3. Heather says:

    hi bonne – I am a somewhat experienced hand knitter but newish machine knitter and was wondering if you had any advice regarding how to produce nice sweater shaping on a knitting machine as opposed to hand knitting…. i’m about to get started on my first sweater on the machine and could sure use the advice!

  4. Bonne Marie says:

    Pockets = Purse!

    The Dear Watson is a different gauge than the Twist Cardigan – also has different shaping, collar and detailing…

    Can’t wait to see your sweater, Tamara!

  5. rb says:

    I, too, have never mastered the Bond and it sits forlornly in my attic.

    I get a few rows into a swatch and the dang thing hops off the hooks, and I can’t for the life of me figure out how to get it back on. Help?

  6. Bonne Marie says:

    Hi Heather! If you are an experienced hand knitter, you should have no problems translating your talent to the machine. Although actual stitch manipulation is slightly different (my machine came with a book that showed that), all increase and decreasing principles are exactly the same – whatever (and wherever) you’ve been doing – just keep doing it! :)

    I’ve never actually used a machine knitting pattern to make a garment – I always use hand-knitting patterns.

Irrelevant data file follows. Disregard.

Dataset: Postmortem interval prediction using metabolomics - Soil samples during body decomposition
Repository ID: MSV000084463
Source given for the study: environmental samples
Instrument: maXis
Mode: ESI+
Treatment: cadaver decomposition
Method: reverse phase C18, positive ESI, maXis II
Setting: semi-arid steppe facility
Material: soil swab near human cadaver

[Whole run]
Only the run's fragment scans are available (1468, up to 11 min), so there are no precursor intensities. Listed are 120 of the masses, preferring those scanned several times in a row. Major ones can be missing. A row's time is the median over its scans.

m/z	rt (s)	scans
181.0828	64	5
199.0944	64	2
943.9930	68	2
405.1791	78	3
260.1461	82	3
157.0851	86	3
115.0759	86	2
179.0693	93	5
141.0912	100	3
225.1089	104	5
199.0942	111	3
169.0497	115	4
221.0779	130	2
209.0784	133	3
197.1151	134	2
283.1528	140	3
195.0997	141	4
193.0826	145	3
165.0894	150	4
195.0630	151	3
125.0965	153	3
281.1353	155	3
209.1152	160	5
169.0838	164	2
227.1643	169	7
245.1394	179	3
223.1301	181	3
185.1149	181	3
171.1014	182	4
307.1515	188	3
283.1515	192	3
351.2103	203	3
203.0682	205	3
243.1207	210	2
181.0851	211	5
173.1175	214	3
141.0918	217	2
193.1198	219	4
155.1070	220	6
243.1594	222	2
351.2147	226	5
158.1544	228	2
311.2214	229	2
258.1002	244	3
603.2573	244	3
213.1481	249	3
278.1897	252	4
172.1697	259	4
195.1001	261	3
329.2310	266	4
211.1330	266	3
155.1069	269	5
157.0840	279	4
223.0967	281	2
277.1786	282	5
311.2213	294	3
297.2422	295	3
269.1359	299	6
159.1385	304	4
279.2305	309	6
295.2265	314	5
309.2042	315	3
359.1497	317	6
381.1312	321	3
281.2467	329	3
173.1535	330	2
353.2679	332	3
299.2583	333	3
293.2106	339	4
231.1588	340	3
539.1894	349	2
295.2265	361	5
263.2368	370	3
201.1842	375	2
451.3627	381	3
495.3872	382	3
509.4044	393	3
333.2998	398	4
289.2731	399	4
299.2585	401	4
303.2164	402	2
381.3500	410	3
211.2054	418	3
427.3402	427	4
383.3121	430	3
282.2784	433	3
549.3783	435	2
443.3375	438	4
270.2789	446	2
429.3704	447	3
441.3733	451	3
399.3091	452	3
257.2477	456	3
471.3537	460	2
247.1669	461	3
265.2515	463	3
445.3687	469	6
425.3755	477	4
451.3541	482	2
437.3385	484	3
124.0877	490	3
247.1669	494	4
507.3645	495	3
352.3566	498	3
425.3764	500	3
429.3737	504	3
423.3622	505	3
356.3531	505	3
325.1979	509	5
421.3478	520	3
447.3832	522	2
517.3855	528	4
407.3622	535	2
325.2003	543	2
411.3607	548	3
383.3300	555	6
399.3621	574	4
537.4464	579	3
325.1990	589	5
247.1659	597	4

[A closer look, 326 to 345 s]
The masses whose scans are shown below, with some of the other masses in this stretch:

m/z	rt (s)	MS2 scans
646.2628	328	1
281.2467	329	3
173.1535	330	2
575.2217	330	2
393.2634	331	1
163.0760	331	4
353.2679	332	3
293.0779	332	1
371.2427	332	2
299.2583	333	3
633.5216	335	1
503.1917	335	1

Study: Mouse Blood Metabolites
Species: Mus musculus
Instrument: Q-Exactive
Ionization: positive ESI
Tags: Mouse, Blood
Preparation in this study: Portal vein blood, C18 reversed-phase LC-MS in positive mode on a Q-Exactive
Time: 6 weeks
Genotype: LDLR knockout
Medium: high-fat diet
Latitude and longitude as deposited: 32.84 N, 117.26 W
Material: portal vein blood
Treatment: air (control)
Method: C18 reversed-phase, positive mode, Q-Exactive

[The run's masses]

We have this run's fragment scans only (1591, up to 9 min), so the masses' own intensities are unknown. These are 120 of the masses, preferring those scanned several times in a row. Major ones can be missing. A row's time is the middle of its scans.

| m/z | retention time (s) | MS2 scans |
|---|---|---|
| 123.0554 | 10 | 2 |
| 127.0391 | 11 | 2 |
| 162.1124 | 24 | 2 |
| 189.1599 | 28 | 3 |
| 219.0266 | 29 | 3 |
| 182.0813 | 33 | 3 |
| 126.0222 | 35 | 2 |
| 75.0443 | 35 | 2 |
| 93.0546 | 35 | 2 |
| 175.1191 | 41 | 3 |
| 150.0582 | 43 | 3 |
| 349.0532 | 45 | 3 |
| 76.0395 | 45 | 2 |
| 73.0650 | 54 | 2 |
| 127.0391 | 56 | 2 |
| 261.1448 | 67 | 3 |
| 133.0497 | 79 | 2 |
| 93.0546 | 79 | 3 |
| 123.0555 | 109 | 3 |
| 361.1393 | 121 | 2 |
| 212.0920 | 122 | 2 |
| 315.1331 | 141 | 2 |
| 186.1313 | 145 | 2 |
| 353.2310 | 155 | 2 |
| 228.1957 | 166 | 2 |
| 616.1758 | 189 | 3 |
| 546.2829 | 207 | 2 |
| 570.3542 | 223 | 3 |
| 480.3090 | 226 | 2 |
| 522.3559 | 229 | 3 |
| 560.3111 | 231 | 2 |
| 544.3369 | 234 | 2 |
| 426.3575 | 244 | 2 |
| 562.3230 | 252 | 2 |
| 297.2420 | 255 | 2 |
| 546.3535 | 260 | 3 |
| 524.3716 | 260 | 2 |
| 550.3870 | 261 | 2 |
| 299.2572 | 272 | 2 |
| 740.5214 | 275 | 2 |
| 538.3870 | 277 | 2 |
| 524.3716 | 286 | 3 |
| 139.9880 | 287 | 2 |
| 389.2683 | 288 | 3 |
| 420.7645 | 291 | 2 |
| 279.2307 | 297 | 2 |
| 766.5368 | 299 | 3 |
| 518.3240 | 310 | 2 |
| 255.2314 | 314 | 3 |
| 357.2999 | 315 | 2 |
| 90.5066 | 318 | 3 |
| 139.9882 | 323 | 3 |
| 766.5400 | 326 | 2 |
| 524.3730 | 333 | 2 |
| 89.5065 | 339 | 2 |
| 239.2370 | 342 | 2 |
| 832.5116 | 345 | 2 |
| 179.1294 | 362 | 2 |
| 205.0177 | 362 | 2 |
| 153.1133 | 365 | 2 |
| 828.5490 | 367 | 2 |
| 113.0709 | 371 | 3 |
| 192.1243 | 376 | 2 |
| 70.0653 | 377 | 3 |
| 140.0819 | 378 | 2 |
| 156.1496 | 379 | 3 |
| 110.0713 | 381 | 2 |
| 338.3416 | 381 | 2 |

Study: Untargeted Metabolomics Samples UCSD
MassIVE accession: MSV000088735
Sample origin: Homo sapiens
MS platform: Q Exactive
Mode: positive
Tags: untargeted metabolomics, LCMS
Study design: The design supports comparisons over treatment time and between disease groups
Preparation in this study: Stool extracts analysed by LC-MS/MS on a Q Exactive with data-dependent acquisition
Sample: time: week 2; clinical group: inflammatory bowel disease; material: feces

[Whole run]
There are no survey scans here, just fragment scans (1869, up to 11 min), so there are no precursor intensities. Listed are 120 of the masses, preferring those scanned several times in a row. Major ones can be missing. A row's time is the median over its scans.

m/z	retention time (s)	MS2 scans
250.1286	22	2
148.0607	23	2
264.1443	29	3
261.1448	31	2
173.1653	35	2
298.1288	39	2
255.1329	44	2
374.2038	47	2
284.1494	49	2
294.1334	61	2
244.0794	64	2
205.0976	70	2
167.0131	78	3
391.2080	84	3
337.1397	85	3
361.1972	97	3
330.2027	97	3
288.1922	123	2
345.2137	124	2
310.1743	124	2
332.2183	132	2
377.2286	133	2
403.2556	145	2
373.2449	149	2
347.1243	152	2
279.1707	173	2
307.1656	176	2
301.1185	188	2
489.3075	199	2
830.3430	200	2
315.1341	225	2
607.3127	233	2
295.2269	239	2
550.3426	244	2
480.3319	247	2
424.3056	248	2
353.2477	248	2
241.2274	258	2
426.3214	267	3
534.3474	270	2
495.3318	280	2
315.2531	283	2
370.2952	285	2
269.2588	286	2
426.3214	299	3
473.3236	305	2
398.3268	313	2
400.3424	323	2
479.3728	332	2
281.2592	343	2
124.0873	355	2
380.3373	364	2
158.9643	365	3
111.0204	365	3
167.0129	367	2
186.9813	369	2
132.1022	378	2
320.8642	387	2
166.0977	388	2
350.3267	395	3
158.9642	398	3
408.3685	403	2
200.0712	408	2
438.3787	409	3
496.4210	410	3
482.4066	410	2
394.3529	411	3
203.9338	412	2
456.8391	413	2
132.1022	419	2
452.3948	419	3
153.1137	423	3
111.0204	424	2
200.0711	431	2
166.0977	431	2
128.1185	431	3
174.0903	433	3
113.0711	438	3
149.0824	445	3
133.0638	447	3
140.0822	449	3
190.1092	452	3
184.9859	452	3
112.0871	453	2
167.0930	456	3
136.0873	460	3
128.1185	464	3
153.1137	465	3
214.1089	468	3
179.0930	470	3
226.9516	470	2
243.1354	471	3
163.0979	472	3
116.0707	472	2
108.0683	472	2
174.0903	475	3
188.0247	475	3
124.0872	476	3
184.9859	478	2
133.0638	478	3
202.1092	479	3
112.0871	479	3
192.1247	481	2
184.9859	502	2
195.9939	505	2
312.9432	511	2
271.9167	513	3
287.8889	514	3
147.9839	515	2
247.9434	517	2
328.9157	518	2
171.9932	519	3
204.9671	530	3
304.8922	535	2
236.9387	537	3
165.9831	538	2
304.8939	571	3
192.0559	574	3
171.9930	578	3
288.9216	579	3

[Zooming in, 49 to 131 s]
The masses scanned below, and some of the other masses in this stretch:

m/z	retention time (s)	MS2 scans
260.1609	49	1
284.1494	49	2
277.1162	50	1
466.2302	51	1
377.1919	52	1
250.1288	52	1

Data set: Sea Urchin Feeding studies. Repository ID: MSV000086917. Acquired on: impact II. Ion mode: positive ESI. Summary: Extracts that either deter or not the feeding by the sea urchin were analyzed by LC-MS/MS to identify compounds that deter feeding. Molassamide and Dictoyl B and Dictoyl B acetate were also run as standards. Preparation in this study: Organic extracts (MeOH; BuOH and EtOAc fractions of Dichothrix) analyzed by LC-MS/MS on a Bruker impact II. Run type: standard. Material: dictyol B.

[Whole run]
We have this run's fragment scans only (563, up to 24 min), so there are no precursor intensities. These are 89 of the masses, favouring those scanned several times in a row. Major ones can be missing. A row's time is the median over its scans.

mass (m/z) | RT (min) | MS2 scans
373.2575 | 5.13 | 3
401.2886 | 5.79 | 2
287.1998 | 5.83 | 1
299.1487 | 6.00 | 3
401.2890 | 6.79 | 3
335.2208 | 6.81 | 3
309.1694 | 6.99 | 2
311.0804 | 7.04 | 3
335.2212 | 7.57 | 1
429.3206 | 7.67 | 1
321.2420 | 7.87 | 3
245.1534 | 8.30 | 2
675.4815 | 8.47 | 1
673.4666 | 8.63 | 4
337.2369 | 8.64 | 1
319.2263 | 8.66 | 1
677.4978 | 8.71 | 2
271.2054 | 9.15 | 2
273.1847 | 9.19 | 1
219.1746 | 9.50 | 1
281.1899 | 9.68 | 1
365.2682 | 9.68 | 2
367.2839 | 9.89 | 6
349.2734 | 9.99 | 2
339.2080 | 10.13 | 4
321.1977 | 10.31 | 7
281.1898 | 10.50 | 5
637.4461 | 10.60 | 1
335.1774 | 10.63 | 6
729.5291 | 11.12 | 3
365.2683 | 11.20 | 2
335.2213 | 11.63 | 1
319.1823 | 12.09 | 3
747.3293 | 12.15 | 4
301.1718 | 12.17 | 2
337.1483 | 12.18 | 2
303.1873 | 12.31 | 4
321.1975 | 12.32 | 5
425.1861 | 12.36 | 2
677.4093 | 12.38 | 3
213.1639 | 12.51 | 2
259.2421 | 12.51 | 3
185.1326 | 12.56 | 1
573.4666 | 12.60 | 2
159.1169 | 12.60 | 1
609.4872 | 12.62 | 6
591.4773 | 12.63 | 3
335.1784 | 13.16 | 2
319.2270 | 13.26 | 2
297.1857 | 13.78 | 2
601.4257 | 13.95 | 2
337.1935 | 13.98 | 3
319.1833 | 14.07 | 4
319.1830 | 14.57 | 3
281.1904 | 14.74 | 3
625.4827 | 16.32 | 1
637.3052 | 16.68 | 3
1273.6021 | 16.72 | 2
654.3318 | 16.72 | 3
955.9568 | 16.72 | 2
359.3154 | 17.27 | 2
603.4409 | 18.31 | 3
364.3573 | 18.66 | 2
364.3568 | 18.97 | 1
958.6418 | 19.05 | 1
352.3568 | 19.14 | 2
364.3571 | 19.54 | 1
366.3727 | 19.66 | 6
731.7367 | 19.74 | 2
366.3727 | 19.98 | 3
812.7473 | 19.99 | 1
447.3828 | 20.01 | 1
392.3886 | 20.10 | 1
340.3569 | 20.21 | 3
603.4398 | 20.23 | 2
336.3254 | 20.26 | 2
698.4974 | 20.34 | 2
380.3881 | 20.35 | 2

Hey Rose! The Bond: almost everything I’ve learned has come from online sites especially this one — http://www.stephthornton.co.uk/knitting/kbond.htm

    Mine also came with a video and a booklet – I set the machine up in front of my TV with the video playing and knit everything along with the instructor. I made every Small Project they included patterns for and at the end of those projects, I was ready to make a sweater.

    Here’s a good page with problem solving tips:
    http://www.bond-america.com/help/help_usm.html

    It might also be fun for you to see if a local group or even your town has a class available so you could see it demonstrated in person…

    Just remember – you didn’t ride your two-wheeler bicycle the first time you tried either. Some things take practice (and a little dustin’ off…) But I think the effort is worth the learning curve :)

  7. Sahara says:

    Sorry Bonne, don’t mean to sound “daft”, but, what do you mean by a slip stitch? I know it from crocheting seams together, but I don’t understand how it’s used to sew the pocket.

    Where can I look up the technique? I don’t make pockets often, and tend to sew them on using a back stitch between the rows (hmmm). The slip stitch sounds better, even.

    Please help, as I’m always looking for a better way. This may encourage me to use pockets more, cause I lost my phone at the yarn sale; it was found in one of the bins.

  8. Bonne Marie says:

    A slip stitch is what I was taught to use when you hem a dress, etc.

    http://www.fiber-images.com/Free_Things/Reference_Charts/handsewing_stitches.htm

  9. =Tamar says:

    rb – Have you tried putting weights on the cast-on row? Or even putting a waste yarn through it and tying it down (temporarily) to something heavy on the floor? Just a thought.